Dielectric

any material that is electrically insulating.
Found on http://www.encyclo.co.uk/local/20089

Dielectric

An insulating (non-conductive) material usually when used in a capacitor or specific insulating situation such as in a coaxial cable.
Found on http://www.zoo.co.uk/~z0001325/Glossary.html

Dielectric

A material which acts as an electrical insulator.
Found on http://www.encyclo.co.uk/local/20510

Dielectric

An insulating material. Such as the material between theplates of a capacitor. See also: Dielectric Constant, Dielectric Displacement, Dielectric Losses, Dielectric Strength, Ferroelectric.
Found on http://www.diracdelta.co.uk/science/source/d/i/dielectric/source.html

Dielectric

any material that is electrically insulating.
Found on http://www.chemicalglossary.net/definition/538-Dielectric

Dielectric

Material that does not conduct electricity. Generally used for making capacitors, insulating conductors (as in crossover and multilayered circuits) and for encapsulating circuits.
Found on http://www.encyclo.co.uk/local/20827

Dielectric

A nonconductor of electricity, such as an insulator, or a substance in which an electric field can be maintained with a minimum loss of power. The material used between two conducting plates to form a capacitor.
Found on http://www.mpoweruk.com/glossary.htm

dielectric

An insulating medium which occupies the region between two conductors.
Found on http://www.encyclo.co.uk/local/20870

Dielectric

Nonconductor of electricity; the ability of a material to resist the flow of an electric current.
Found on http://www.komprex.com/Glossary/index.htm

Dielectric

The insulating material that separates the centre conductor and the shielding.
Found on http://www.encyclo.co.uk/local/20957

Dielectric

Di`e·lec'tric noun [ Prefix dia- + electric .] (Electricity) Any substance or medium that transmits the electric force by a process different from conduction, as in the phenomena of induction; a nonconductor. separating a body electrified by induction, from the electrifying body.
Found on http://www.encyclo.co.uk/webster/D/62

dielectric

<physics> Any substance or medium that transmits the electric force by a process different from conduction, as in the phenomena of induction; a nonconductor. Separating a body electrified by induction, from the electrifying body. ... Origin: Pref. Dia- + electric. ... Source: Websters Dictionary ... (01 Mar 1998) ...
Found on http://www.encyclo.co.uk/local/20973

dielectric

(di″ә-lek´trik) transmitting electric effects by induction, but not by conduction. The term is applied to an insulating substance through or across which electric force is acting or may act, by induction without conduction. an insulating substance that transmits in this way, through or across w...
Found on http://www.encyclo.co.uk/local/21001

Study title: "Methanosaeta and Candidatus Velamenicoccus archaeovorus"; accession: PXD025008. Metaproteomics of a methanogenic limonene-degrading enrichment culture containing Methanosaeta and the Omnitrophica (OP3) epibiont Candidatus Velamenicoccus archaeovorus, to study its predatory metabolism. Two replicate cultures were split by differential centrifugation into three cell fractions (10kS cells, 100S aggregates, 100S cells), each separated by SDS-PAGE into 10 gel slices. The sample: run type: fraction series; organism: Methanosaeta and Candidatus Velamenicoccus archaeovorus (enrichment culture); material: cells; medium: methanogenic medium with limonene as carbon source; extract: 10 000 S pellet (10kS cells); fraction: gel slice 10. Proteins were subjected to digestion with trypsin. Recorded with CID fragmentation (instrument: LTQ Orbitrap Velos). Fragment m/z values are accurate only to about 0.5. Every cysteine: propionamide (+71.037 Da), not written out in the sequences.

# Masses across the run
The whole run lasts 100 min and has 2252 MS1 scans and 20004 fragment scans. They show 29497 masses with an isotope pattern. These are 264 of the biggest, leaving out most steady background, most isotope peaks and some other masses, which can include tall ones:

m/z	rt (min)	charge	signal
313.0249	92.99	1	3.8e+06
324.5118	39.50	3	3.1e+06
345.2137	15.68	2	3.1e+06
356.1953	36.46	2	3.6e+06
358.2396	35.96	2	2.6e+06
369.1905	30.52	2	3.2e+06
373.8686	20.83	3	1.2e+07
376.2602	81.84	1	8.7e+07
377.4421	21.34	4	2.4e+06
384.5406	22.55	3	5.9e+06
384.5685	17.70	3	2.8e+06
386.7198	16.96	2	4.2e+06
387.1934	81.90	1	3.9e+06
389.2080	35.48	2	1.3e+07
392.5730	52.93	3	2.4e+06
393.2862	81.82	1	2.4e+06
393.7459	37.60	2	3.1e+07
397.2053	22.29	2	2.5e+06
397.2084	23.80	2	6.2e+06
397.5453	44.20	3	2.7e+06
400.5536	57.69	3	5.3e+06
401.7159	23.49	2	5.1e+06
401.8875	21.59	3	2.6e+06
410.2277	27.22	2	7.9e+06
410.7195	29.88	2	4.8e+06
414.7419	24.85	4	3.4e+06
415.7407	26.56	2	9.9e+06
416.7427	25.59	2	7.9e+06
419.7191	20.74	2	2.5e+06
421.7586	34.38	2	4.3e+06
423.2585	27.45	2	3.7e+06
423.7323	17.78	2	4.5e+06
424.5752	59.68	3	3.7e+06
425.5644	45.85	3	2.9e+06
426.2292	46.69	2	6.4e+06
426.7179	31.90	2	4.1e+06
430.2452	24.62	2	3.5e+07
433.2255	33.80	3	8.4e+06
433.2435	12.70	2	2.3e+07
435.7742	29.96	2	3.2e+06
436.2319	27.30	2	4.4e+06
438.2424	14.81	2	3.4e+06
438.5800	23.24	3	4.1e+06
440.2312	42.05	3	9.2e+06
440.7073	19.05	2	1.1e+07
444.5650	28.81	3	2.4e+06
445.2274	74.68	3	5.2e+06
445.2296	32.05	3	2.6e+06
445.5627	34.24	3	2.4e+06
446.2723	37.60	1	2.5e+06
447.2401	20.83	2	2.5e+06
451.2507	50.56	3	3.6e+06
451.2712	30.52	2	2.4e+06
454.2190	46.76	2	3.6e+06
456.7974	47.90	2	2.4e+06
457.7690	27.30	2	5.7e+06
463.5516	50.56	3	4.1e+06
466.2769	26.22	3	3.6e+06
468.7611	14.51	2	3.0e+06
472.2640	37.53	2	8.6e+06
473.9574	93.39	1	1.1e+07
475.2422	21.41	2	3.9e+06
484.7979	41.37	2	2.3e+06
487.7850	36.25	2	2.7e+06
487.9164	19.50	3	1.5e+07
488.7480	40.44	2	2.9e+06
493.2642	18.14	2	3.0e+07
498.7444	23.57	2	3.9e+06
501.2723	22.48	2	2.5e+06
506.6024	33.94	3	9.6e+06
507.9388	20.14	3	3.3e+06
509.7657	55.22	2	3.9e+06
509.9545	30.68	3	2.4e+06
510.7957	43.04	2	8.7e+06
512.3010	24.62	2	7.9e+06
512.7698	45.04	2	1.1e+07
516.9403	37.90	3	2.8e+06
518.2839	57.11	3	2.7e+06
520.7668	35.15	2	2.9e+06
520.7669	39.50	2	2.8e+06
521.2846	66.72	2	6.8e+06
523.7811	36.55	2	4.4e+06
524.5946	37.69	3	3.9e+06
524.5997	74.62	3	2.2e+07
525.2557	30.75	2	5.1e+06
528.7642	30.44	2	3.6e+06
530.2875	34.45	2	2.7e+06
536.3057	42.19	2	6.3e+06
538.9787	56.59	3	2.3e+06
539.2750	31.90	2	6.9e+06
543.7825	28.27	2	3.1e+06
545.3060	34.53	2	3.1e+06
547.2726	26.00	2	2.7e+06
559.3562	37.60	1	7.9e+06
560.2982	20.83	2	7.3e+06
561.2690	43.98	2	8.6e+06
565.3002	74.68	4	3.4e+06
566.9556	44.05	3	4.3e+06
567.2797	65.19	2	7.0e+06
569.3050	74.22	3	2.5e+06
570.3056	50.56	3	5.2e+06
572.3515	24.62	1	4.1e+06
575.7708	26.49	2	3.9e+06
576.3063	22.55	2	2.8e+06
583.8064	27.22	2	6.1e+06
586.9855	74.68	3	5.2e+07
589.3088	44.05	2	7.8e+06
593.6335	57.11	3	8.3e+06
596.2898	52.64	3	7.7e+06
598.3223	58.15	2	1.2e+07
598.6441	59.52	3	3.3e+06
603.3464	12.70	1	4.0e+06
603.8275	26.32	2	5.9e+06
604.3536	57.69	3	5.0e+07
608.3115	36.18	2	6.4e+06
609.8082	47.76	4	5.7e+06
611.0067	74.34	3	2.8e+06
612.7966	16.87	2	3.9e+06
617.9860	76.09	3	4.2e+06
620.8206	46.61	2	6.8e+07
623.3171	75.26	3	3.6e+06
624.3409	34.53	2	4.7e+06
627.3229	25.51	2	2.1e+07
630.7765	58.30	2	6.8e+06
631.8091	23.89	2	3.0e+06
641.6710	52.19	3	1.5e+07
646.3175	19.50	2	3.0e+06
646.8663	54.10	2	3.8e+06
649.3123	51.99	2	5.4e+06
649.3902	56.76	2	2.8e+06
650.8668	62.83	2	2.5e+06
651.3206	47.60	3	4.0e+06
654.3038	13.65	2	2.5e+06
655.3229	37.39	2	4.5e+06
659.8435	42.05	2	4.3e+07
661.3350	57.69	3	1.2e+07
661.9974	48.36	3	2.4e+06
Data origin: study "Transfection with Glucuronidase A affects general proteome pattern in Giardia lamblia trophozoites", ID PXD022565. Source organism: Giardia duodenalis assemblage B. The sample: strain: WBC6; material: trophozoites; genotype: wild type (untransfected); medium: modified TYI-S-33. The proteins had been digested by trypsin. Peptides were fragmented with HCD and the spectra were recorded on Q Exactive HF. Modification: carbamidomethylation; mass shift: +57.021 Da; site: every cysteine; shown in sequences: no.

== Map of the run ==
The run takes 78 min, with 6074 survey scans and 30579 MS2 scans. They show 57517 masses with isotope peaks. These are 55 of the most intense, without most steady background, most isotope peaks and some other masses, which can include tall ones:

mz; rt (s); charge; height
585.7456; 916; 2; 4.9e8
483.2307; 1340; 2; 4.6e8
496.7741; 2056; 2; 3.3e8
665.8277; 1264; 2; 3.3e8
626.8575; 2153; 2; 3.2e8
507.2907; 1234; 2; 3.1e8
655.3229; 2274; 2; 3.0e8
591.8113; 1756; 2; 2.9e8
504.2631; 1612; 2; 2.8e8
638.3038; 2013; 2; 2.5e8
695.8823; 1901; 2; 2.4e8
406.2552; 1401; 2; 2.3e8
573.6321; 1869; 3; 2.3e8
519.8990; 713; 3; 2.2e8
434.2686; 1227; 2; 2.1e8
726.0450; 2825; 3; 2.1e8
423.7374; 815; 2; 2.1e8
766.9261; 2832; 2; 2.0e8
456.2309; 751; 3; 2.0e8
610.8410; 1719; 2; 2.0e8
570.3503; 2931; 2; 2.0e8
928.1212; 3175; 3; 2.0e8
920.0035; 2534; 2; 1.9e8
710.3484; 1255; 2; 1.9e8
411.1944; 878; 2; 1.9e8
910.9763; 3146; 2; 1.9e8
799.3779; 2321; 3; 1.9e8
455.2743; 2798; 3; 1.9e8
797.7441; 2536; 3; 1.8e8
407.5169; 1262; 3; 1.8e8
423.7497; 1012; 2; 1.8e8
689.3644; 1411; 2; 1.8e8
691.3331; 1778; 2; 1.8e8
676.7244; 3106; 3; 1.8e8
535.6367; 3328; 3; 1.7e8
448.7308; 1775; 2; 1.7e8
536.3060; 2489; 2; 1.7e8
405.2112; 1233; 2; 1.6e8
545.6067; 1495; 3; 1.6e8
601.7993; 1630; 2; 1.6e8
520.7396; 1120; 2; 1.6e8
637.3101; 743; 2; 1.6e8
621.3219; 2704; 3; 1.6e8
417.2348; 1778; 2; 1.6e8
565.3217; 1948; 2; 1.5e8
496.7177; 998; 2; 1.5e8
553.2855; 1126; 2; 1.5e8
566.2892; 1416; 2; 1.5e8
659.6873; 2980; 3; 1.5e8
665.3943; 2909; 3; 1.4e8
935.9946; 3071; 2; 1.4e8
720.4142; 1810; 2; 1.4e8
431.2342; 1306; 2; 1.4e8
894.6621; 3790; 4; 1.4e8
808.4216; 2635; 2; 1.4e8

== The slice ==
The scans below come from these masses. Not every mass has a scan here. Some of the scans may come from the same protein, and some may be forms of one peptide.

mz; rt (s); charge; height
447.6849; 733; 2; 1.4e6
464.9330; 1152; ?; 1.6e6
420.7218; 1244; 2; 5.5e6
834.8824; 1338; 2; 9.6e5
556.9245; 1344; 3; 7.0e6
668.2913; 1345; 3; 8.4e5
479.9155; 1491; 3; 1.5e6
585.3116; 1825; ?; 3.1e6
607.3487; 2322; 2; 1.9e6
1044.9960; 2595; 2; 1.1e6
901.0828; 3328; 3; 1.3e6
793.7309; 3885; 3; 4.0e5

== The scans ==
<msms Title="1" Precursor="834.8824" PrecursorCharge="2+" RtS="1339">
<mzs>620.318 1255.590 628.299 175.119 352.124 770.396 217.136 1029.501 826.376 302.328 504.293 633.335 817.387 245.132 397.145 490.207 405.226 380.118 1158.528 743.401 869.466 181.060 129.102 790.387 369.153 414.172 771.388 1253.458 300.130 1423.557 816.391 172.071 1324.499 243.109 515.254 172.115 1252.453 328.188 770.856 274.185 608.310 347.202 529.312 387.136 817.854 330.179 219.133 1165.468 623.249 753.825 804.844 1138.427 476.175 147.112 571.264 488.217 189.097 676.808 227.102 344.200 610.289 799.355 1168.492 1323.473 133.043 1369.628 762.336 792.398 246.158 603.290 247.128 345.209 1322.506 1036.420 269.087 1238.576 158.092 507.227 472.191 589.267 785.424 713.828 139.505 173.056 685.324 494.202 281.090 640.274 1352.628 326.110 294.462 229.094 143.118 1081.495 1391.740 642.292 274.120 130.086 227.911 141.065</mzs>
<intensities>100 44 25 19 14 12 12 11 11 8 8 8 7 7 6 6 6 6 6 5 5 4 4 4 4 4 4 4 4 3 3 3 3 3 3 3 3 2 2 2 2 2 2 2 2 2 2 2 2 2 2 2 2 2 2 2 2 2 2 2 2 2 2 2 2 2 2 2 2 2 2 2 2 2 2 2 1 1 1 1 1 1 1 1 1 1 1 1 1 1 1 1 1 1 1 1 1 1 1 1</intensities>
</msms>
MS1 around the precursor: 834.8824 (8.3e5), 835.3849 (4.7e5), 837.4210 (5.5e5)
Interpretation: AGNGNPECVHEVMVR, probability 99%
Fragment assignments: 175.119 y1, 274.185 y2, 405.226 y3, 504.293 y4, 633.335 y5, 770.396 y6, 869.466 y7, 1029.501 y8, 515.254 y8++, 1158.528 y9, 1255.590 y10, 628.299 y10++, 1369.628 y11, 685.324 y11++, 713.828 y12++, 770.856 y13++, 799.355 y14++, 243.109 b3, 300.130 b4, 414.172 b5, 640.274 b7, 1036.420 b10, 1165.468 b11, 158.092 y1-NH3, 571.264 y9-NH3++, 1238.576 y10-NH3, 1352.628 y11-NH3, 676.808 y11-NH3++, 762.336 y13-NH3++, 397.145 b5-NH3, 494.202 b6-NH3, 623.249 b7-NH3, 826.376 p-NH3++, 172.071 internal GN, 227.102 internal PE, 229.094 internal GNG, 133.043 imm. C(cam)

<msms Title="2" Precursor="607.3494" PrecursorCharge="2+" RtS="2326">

Dielectric

• (n.) Any substance or medium that transmits the electric force by a process different from conduction, as in the phenomena of induction; a nonconductor. separating a body electrified by induction, from the electrifying body.
Found on http://thinkexist.com/dictionary/meaning/dielectric/

dielectric

insulating material or a very poor conductor of electric current. When dielectrics are placed in an electric field, practically no current flows in ... [7 related articles]
Found on http://www.britannica.com/eb/a-z/d/46

Dielectric

1) Any electrical insulating medium between two conductors. 2) The medium used to provide electrical isolation or separation.
Found on http://www.youngco.com/young2.asp?ID=4&Type=3

dielectric

qualifies a substance which can be polarized by an electric field
Found on http://www.electropedia.org/iev/iev.nsf/display?openform&ievref=121-12-09

dielectric

a substance whose basic electromagnetic property is to be polarized by an electric field NOTE - In practice insulating materials are often called dielectrics when permittivity is an important property concerned in use.
Found on http://www.electropedia.org/iev/iev.nsf/display?openform&ievref=212-01-04

dielectric

A nonconductor of electric charge in which an applied electric field causes a displacement of charge but not a flow of charge. Electrons within the atoms of a dielectric are, on average, displaced by an applied field with respect to the nucleus, giving rise to a dipole that has an electric moment in...
Found on http://www.daviddarling.info/encyclopedia/D/dielectric.html

dielectric

dielectric (dī"ilek'trik) , material that does not conduct electricity readily, i.e., an insulator (see insulation). A good dielectric should also have other properties: It must resist breakdown under high voltages; it should not itself draw appreciable power from the circuit; it must ...
Found on http://www.infoplease.com/ce6/sci/A0815473.html

Dielectric

Dielectric is the name given to any medium through or across which electrostatic induction can take place. The application of an electric field to a dielectric results only in a displacement of electric charge within the material, due to the molecules becoming polarized and orientating themselves in the direction of the electric field. Faraday firs...
Found on http://www.probertencyclopaedia.com/browse/GD.HTM

Dielectric

A dielectric material (dielectric for short) is an electrical insulator that can be polarized by an applied electric field. When a dielectric is placed in an electric field, electric charges do not flow through the material as they do in a conductor, but only slightly shift from their average equilibrium positions causing dielectric polarization. ...
Found on http://en.wikipedia.org/wiki/Dielectric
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